Lessons From A Plant – Hydrangeas
Report From PIA – April 2
I’m giving a talk on Hydrangeas tomorrow, so Cape Cod’s favorite plant is on my mind. We love them because they have big, bold flowers. We also find them irresistible because many are blue, blue, blue, an uncommon color when it comes to flowers. These shrubs are in bloom for a long time, also a rarity in the Northeast, so this captures our hearts as well.
The blue, big-leaf hydrangeas aren’t necessarily dependable in this region, however. If the winter temperatures dip to zero or below, or should the buds swell in March and then get hit with the cold off-ocean winds in April, there will be few to no flowers the following summer. Or if the spouse or landscaper decides to “clean up the sticks” in the fall or spring, and cuts them down, there will be fewer or no blossoms that season.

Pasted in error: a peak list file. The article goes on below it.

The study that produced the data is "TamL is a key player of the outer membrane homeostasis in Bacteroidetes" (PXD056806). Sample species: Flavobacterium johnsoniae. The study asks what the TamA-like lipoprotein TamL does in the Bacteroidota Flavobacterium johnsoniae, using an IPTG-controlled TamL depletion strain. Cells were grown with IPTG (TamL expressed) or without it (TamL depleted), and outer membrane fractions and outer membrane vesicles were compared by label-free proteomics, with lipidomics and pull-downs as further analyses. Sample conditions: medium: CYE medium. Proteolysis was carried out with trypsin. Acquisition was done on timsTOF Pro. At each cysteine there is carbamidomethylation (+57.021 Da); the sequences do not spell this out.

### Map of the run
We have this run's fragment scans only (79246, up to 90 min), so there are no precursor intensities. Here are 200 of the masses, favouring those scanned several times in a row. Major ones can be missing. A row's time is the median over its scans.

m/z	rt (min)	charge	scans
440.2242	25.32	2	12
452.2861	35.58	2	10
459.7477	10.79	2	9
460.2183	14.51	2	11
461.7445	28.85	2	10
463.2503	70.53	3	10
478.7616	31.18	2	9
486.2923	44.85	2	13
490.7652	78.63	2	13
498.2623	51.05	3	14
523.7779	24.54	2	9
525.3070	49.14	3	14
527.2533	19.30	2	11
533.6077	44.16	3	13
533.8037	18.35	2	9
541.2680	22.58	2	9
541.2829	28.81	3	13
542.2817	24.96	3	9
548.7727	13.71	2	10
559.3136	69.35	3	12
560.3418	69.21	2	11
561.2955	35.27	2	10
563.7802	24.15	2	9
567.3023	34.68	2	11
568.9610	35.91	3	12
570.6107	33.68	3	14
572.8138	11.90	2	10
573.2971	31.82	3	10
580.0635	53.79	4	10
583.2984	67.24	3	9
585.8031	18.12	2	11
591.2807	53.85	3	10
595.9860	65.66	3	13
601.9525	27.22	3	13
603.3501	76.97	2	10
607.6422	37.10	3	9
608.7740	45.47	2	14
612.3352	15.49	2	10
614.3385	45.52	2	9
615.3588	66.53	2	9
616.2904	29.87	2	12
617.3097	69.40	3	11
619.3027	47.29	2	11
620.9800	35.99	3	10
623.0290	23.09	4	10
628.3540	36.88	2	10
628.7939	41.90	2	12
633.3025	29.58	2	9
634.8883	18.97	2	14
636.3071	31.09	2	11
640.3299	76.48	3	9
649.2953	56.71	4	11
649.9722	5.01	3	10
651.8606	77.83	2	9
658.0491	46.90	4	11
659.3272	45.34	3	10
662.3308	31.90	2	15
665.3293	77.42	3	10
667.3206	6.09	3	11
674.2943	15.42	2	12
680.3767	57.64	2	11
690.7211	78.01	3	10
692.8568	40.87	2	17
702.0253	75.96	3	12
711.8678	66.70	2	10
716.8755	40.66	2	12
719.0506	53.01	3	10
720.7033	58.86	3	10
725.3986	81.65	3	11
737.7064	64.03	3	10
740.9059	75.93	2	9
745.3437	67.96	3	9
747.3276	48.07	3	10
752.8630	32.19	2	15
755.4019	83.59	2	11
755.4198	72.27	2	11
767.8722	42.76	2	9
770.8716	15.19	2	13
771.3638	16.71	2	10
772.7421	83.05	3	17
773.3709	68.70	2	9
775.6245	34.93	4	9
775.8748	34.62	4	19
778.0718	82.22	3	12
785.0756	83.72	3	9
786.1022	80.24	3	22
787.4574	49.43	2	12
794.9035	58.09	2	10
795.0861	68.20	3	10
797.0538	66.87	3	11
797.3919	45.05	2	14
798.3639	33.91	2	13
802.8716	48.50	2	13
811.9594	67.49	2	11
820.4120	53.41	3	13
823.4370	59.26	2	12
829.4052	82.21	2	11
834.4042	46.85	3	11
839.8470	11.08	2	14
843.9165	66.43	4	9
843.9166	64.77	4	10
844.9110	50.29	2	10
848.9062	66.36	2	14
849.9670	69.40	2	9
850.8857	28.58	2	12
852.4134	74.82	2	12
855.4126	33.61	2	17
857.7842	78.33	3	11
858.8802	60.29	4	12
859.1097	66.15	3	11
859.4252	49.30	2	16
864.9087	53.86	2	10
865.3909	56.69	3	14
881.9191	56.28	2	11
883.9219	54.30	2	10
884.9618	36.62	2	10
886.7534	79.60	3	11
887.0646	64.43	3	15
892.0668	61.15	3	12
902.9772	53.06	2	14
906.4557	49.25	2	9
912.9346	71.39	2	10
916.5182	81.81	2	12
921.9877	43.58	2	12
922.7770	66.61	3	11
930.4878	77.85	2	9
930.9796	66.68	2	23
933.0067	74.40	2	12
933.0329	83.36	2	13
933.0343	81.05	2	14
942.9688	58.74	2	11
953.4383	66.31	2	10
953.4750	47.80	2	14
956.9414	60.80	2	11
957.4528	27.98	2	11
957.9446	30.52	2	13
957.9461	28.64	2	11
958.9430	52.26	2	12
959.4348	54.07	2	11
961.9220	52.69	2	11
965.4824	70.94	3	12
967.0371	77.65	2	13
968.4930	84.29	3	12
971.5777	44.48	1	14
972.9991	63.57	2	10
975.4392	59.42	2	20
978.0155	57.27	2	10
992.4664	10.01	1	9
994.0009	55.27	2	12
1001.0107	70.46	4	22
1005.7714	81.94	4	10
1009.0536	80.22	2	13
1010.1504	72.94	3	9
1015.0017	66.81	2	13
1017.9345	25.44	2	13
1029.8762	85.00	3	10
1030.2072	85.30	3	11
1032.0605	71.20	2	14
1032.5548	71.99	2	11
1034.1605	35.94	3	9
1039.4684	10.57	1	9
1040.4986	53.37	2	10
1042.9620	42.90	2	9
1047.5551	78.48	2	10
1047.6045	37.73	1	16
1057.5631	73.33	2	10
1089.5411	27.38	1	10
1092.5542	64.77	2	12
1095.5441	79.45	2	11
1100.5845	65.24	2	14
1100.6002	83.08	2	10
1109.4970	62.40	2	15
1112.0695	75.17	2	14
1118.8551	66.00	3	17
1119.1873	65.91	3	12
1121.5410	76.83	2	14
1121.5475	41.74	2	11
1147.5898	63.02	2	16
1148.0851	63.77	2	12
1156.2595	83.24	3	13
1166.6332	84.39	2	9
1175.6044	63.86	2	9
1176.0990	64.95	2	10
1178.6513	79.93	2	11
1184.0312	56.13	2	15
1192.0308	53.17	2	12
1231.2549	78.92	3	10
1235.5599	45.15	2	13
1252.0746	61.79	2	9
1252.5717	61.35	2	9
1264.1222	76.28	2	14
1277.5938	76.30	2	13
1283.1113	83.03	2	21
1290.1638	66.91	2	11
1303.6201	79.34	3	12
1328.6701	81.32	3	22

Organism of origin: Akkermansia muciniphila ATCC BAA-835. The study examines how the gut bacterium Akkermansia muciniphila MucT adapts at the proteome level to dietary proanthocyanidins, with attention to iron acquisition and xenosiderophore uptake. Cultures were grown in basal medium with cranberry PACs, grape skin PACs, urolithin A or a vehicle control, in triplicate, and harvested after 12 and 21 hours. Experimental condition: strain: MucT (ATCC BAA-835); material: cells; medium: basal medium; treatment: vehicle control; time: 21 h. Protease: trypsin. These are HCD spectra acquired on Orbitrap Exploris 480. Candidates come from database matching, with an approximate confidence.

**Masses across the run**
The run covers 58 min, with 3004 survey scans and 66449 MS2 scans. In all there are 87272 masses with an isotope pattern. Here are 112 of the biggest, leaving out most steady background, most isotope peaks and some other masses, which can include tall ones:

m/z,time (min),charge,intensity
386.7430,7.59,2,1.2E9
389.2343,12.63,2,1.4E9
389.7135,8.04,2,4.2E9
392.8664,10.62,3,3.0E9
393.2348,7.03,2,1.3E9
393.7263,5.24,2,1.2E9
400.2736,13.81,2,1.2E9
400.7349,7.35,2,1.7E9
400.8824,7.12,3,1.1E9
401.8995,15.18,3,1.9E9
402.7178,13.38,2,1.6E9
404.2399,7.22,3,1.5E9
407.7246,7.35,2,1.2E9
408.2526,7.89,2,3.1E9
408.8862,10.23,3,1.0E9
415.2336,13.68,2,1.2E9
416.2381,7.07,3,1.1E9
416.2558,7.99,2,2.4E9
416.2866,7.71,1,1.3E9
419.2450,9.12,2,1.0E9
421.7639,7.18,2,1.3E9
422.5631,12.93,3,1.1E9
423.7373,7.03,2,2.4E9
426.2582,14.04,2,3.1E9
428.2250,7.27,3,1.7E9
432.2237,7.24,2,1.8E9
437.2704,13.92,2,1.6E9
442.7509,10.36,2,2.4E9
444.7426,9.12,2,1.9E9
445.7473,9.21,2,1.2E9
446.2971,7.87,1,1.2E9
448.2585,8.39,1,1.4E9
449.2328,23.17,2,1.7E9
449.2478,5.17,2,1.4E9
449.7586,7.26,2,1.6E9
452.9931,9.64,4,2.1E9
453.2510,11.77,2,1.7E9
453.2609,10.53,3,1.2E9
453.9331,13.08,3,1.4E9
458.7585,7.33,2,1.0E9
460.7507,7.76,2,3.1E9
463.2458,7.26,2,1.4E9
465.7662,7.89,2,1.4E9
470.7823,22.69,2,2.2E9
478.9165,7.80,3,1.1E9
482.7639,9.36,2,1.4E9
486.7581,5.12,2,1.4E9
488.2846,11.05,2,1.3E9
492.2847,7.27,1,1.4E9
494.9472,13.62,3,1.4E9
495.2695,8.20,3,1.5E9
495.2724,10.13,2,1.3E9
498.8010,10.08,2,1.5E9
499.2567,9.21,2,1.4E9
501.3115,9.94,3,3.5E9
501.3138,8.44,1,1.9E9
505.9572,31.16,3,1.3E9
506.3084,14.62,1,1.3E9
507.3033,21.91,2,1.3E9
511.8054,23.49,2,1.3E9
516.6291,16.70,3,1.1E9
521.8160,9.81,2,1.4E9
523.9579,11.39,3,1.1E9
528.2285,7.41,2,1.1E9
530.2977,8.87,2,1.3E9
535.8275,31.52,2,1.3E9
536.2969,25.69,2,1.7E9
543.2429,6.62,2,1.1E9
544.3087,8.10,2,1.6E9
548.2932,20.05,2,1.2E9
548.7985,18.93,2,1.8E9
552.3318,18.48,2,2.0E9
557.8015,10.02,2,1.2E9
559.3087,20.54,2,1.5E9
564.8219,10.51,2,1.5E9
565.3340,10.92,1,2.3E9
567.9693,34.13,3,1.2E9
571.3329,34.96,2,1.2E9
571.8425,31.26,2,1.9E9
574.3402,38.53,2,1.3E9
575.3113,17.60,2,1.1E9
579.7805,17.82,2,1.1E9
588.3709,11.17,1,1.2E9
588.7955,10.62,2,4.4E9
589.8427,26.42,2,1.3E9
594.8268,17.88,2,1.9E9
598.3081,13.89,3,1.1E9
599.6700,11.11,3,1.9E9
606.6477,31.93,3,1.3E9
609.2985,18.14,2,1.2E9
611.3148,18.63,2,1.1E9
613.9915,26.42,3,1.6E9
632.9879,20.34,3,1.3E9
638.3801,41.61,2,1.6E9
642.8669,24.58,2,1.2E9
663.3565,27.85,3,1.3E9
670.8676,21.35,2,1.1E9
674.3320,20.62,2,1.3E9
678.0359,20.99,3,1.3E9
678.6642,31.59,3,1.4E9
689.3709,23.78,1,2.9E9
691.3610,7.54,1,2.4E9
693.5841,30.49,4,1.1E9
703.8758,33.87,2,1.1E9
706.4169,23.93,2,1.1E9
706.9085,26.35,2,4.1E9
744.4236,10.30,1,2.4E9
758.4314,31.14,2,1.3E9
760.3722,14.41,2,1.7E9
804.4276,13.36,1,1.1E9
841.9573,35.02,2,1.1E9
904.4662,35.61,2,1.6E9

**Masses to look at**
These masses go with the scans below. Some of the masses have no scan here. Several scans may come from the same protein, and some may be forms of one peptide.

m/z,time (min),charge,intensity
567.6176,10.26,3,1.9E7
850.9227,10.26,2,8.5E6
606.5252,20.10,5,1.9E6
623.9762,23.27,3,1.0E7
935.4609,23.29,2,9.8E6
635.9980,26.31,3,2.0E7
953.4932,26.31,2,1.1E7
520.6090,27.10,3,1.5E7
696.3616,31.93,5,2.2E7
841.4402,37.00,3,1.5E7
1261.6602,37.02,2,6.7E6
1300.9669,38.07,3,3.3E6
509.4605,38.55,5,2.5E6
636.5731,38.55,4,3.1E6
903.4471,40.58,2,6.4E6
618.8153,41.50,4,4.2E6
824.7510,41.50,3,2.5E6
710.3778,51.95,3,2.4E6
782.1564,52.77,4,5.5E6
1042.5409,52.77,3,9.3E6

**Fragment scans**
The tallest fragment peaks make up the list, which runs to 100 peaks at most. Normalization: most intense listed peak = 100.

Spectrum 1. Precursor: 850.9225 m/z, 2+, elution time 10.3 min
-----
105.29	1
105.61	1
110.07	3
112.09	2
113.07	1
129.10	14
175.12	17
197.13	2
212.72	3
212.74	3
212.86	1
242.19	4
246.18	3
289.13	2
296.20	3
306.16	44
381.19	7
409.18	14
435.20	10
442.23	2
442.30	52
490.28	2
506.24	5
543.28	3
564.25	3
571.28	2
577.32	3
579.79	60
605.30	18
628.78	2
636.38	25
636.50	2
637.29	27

I don’t believe that this element of uncertainty adds to their allure…I think it just adds to a general level of anxiety. Will they or won’t they bloom this year, or why aren’t they blooming this summer?
In some ways our blue hydrangeas epitomize our desire for beauty and pleasure in life. We rejoice when we have these things in abundance, but recognize that they are not guaranteed. When splendor and delight are plentiful, we can take them for granted, and when they are absent we set about learning what went wrong and if we can correct things in the future.
With hydrangeas and life, we do our best to make things grow and bloom well, and cope with that which is out of our control.